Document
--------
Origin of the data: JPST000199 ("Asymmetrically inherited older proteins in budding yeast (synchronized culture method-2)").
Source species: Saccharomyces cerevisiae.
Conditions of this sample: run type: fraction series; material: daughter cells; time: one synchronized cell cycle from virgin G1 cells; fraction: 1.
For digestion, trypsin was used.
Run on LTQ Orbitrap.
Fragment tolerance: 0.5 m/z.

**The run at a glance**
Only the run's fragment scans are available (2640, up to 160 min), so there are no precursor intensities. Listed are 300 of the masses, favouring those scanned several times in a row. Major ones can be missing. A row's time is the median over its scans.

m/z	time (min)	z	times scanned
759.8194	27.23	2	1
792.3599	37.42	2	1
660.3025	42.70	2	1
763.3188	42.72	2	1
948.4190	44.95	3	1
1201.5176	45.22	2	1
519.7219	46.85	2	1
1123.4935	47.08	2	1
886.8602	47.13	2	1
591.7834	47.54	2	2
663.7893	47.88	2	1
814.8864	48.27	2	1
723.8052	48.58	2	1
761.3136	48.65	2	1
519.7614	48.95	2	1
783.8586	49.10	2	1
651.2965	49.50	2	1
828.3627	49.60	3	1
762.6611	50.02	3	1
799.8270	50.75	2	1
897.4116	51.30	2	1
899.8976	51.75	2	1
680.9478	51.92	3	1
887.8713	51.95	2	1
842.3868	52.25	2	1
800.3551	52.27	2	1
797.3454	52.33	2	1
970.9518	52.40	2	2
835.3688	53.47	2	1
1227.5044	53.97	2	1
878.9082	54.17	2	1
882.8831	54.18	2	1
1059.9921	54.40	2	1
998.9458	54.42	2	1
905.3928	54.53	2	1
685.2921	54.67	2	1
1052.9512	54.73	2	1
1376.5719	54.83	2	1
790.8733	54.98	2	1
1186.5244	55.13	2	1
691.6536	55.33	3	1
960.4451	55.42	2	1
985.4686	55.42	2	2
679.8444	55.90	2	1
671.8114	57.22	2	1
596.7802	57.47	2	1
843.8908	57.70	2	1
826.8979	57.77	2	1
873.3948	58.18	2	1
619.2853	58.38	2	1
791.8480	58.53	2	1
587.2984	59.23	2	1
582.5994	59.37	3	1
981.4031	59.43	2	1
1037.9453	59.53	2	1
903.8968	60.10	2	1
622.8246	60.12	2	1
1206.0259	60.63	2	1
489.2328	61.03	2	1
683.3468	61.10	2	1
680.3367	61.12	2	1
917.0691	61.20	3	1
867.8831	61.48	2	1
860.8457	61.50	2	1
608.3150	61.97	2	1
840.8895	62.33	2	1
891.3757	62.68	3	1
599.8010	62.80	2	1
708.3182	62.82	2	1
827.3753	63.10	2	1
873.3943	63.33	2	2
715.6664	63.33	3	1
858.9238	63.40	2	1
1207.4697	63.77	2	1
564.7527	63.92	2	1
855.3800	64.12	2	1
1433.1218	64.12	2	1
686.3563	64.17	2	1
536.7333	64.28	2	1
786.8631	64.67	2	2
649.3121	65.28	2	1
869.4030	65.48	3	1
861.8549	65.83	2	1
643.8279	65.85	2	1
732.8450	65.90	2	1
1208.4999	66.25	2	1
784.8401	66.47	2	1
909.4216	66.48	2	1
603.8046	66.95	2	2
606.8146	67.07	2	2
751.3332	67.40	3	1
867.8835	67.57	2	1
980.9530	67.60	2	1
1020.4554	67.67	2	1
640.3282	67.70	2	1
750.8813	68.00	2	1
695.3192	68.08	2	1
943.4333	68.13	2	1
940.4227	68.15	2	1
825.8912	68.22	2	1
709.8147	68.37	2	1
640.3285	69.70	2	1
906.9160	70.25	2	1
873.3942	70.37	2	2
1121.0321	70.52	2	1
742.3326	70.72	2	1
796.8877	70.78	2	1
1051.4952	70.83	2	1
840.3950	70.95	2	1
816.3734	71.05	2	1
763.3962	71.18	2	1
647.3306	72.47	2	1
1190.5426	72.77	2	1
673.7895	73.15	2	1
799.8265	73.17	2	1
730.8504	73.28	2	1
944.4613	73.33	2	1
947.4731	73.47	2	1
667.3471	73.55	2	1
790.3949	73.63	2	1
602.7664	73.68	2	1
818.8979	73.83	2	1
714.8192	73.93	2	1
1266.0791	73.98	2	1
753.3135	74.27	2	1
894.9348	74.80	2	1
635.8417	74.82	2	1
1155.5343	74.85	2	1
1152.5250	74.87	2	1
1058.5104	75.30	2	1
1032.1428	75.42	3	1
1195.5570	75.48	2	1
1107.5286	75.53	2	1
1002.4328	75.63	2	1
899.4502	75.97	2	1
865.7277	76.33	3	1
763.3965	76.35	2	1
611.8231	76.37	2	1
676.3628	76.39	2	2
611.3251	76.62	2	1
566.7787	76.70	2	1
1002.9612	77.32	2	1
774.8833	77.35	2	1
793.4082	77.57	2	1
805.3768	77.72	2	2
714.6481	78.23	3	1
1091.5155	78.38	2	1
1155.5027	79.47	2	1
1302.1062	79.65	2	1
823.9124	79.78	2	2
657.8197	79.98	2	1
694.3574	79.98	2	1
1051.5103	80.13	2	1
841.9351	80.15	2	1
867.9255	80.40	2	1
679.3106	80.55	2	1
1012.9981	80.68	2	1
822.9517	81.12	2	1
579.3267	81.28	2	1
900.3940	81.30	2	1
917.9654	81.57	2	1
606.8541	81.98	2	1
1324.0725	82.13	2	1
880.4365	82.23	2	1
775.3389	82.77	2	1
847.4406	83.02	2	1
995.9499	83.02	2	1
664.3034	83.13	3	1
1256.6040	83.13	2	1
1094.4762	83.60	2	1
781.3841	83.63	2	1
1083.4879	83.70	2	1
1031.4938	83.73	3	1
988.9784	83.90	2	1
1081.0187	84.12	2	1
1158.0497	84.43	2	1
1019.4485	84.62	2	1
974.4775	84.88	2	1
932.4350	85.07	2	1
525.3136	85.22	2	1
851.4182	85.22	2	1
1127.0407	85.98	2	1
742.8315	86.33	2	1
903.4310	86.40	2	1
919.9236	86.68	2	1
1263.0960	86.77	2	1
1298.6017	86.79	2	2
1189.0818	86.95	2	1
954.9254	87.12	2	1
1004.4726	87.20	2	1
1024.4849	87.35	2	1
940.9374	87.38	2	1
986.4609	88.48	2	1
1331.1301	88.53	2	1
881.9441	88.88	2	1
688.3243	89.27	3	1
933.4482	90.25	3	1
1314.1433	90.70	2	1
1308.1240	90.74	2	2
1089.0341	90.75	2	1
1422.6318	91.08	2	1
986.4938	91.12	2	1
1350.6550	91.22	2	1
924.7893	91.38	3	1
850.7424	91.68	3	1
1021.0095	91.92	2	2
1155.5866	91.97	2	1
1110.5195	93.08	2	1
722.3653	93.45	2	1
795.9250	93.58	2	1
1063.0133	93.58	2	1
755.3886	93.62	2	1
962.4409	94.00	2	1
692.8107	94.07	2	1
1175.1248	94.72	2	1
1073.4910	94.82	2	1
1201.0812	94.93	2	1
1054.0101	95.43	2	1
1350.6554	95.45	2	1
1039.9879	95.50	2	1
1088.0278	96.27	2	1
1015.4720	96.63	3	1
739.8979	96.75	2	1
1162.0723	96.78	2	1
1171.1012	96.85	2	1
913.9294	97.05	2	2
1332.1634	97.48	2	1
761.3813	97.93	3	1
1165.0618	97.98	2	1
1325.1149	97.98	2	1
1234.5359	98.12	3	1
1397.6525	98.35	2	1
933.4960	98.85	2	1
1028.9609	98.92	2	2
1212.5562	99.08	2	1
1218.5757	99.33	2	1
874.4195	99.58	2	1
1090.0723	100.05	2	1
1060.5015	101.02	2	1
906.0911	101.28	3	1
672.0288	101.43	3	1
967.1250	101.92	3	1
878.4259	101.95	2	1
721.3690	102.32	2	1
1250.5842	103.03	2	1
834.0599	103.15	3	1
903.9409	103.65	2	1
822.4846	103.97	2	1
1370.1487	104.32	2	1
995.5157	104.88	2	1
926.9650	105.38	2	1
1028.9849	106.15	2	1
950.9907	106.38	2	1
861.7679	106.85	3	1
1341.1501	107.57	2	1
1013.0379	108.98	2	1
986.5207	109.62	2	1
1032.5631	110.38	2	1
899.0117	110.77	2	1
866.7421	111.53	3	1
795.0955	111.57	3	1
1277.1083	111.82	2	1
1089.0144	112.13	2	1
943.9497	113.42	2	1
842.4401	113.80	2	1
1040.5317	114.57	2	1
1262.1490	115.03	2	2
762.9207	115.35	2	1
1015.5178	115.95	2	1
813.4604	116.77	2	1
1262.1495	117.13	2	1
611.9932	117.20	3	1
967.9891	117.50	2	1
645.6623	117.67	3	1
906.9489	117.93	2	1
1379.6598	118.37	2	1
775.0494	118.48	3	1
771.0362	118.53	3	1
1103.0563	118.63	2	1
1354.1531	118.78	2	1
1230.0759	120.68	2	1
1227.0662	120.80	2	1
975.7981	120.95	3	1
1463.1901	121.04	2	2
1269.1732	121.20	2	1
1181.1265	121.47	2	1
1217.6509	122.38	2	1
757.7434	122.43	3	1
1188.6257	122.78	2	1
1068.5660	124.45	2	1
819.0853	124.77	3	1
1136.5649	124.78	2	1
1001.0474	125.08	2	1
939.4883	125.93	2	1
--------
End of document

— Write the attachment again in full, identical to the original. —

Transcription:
Origin of the data: JPST000199 ("Asymmetrically inherited older proteins in budding yeast (synchronized culture method-2)").
Source species: Saccharomyces cerevisiae.
Conditions of this sample: run type: fraction series; material: daughter cells; time: one synchronized cell cycle from virgin G1 cells; fraction: 1.
For digestion, trypsin was used.
Run on LTQ Orbitrap.
Fragment tolerance: 0.5 m/z.

**The run at a glance**
Only the run's fragment scans are available (2640, up to 160 min), so there are no precursor intensities. Listed are 300 of the masses, favouring those scanned several times in a row. Major ones can be missing. A row's time is the median over its scans.

m/z	time (min)	z	times scanned
759.8194	27.23	2	1
792.3599	37.42	2	1
660.3025	42.70	2	1
763.3188	42.72	2	1
948.4190	44.95	3	1
1201.5176	45.22	2	1
519.7219	46.85	2	1
1123.4935	47.08	2	1
886.8602	47.13	2	1
591.7834	47.54	2	2
663.7893	47.88	2	1
814.8864	48.27	2	1
723.8052	48.58	2	1
761.3136	48.65	2	1
519.7614	48.95	2	1
783.8586	49.10	2	1
651.2965	49.50	2	1
828.3627	49.60	3	1
762.6611	50.02	3	1
799.8270	50.75	2	1
897.4116	51.30	2	1
899.8976	51.75	2	1
680.9478	51.92	3	1
887.8713	51.95	2	1
842.3868	52.25	2	1
800.3551	52.27	2	1
797.3454	52.33	2	1
970.9518	52.40	2	2
835.3688	53.47	2	1
1227.5044	53.97	2	1
878.9082	54.17	2	1
882.8831	54.18	2	1
1059.9921	54.40	2	1
998.9458	54.42	2	1
905.3928	54.53	2	1
685.2921	54.67	2	1
1052.9512	54.73	2	1
1376.5719	54.83	2	1
790.8733	54.98	2	1
1186.5244	55.13	2	1
691.6536	55.33	3	1
960.4451	55.42	2	1
985.4686	55.42	2	2
679.8444	55.90	2	1
671.8114	57.22	2	1
596.7802	57.47	2	1
843.8908	57.70	2	1
826.8979	57.77	2	1
873.3948	58.18	2	1
619.2853	58.38	2	1
791.8480	58.53	2	1
587.2984	59.23	2	1
582.5994	59.37	3	1
981.4031	59.43	2	1
1037.9453	59.53	2	1
903.8968	60.10	2	1
622.8246	60.12	2	1
1206.0259	60.63	2	1
489.2328	61.03	2	1
683.3468	61.10	2	1
680.3367	61.12	2	1
917.0691	61.20	3	1
867.8831	61.48	2	1
860.8457	61.50	2	1
608.3150	61.97	2	1
840.8895	62.33	2	1
891.3757	62.68	3	1
599.8010	62.80	2	1
708.3182	62.82	2	1
827.3753	63.10	2	1
873.3943	63.33	2	2
715.6664	63.33	3	1
858.9238	63.40	2	1
1207.4697	63.77	2	1
564.7527	63.92	2	1
855.3800	64.12	2	1
1433.1218	64.12	2	1
686.3563	64.17	2	1
536.7333	64.28	2	1
786.8631	64.67	2	2
649.3121	65.28	2	1
869.4030	65.48	3	1
861.8549	65.83	2	1
643.8279	65.85	2	1
732.8450	65.90	2	1
1208.4999	66.25	2	1
784.8401	66.47	2	1
909.4216	66.48	2	1
603.8046	66.95	2	2
606.8146	67.07	2	2
751.3332	67.40	3	1
867.8835	67.57	2	1
980.9530	67.60	2	1
1020.4554	67.67	2	1
640.3282	67.70	2	1
750.8813	68.00	2	1
695.3192	68.08	2	1
943.4333	68.13	2	1
940.4227	68.15	2	1
825.8912	68.22	2	1
709.8147	68.37	2	1
640.3285	69.70	2	1
906.9160	70.25	2	1
873.3942	70.37	2	2
1121.0321	70.52	2	1
742.3326	70.72	2	1
796.8877	70.78	2	1
1051.4952	70.83	2	1
840.3950	70.95	2	1
816.3734	71.05	2	1
763.3962	71.18	2	1
647.3306	72.47	2	1
1190.5426	72.77	2	1
673.7895	73.15	2	1
799.8265	73.17	2	1
730.8504	73.28	2	1
944.4613	73.33	2	1
947.4731	73.47	2	1
667.3471	73.55	2	1
790.3949	73.63	2	1
602.7664	73.68	2	1
818.8979	73.83	2	1
714.8192	73.93	2	1
1266.0791	73.98	2	1
753.3135	74.27	2	1
894.9348	74.80	2	1
635.8417	74.82	2	1
1155.5343	74.85	2	1
1152.5250	74.87	2	1
1058.5104	75.30	2	1
1032.1428	75.42	3	1
1195.5570	75.48	2	1
1107.5286	75.53	2	1
1002.4328	75.63	2	1
899.4502	75.97	2	1
865.7277	76.33	3	1
763.3965	76.35	2	1
611.8231	76.37	2	1
676.3628	76.39	2	2
611.3251	76.62	2	1
566.7787	76.70	2	1
1002.9612	77.32	2	1
774.8833	77.35	2	1
793.4082	77.57	2	1
805.3768	77.72	2	2
714.6481	78.23	3	1
1091.5155	78.38	2	1
1155.5027	79.47	2	1
1302.1062	79.65	2	1
823.9124	79.78	2	2
657.8197	79.98	2	1
694.3574	79.98	2	1
1051.5103	80.13	2	1
841.9351	80.15	2	1
867.9255	80.40	2	1
679.3106	80.55	2	1
1012.9981	80.68	2	1
822.9517	81.12	2	1
579.3267	81.28	2	1
900.3940	81.30	2	1
917.9654	81.57	2	1
606.8541	81.98	2	1
1324.0725	82.13	2	1
880.4365	82.23	2	1
775.3389	82.77	2	1
847.4406	83.02	2	1
995.9499	83.02	2	1
664.3034	83.13	3	1
1256.6040	83.13	2	1
1094.4762	83.60	2	1
781.3841	83.63	2	1
1083.4879	83.70	2	1
1031.4938	83.73	3	1
988.9784	83.90	2	1
1081.0187	84.12	2	1
1158.0497	84.43	2	1
1019.4485	84.62	2	1
974.4775	84.88	2	1
932.4350	85.07	2	1
525.3136	85.22	2	1
851.4182	85.22	2	1
1127.0407	85.98	2	1
742.8315	86.33	2	1
903.4310	86.40	2	1
919.9236	86.68	2	1
1263.0960	86.77	2	1
1298.6017	86.79	2	2
1189.0818	86.95	2	1
954.9254	87.12	2	1
1004.4726	87.20	2	1
1024.4849	87.35	2	1
940.9374	87.38	2	1
986.4609	88.48	2	1
1331.1301	88.53	2	1
881.9441	88.88	2	1
688.3243	89.27	3	1
933.4482	90.25	3	1
1314.1433	90.70	2	1
1308.1240	90.74	2	2
1089.0341	90.75	2	1
1422.6318	91.08	2	1
986.4938	91.12	2	1
1350.6550	91.22	2	1
924.7893	91.38	3	1
850.7424	91.68	3	1
1021.0095	91.92	2	2
1155.5866	91.97	2	1
1110.5195	93.08	2	1
722.3653	93.45	2	1
795.9250	93.58	2	1
1063.0133	93.58	2	1
755.3886	93.62	2	1
962.4409	94.00	2	1
692.8107	94.07	2	1
1175.1248	94.72	2	1
1073.4910	94.82	2	1
1201.0812	94.93	2	1
1054.0101	95.43	2	1
1350.6554	95.45	2	1
1039.9879	95.50	2	1
1088.0278	96.27	2	1
1015.4720	96.63	3	1
739.8979	96.75	2	1
1162.0723	96.78	2	1
1171.1012	96.85	2	1
913.9294	97.05	2	2
1332.1634	97.48	2	1
761.3813	97.93	3	1
1165.0618	97.98	2	1
1325.1149	97.98	2	1
1234.5359	98.12	3	1
1397.6525	98.35	2	1
933.4960	98.85	2	1
1028.9609	98.92	2	2
1212.5562	99.08	2	1
1218.5757	99.33	2	1
874.4195	99.58	2	1
1090.0723	100.05	2	1
1060.5015	101.02	2	1
906.0911	101.28	3	1
672.0288	101.43	3	1
967.1250	101.92	3	1
878.4259	101.95	2	1
721.3690	102.32	2	1
1250.5842	103.03	2	1
834.0599	103.15	3	1
903.9409	103.65	2	1
822.4846	103.97	2	1
1370.1487	104.32	2	1
995.5157	104.88	2	1
926.9650	105.38	2	1
1028.9849	106.15	2	1
950.9907	106.38	2	1
861.7679	106.85	3	1
1341.1501	107.57	2	1
1013.0379	108.98	2	1
986.5207	109.62	2	1
1032.5631	110.38	2	1
899.0117	110.77	2	1
866.7421	111.53	3	1
795.0955	111.57	3	1
1277.1083	111.82	2	1
1089.0144	112.13	2	1
943.9497	113.42	2	1
842.4401	113.80	2	1
1040.5317	114.57	2	1
1262.1490	115.03	2	2
762.9207	115.35	2	1
1015.5178	115.95	2	1
813.4604	116.77	2	1
1262.1495	117.13	2	1
611.9932	117.20	3	1
967.9891	117.50	2	1
645.6623	117.67	3	1
906.9489	117.93	2	1
1379.6598	118.37	2	1
775.0494	118.48	3	1
771.0362	118.53	3	1
1103.0563	118.63	2	1
1354.1531	118.78	2	1
1230.0759	120.68	2	1
1227.0662	120.80	2	1
975.7981	120.95	3	1
1463.1901	121.04	2	2
1269.1732	121.20	2	1
1181.1265	121.47	2	1
1217.6509	122.38	2	1
757.7434	122.43	3	1
1188.6257	122.78	2	1
1068.5660	124.45	2	1
819.0853	124.77	3	1
1136.5649	124.78	2	1
1001.0474	125.08	2	1
939.4883	125.93	2	1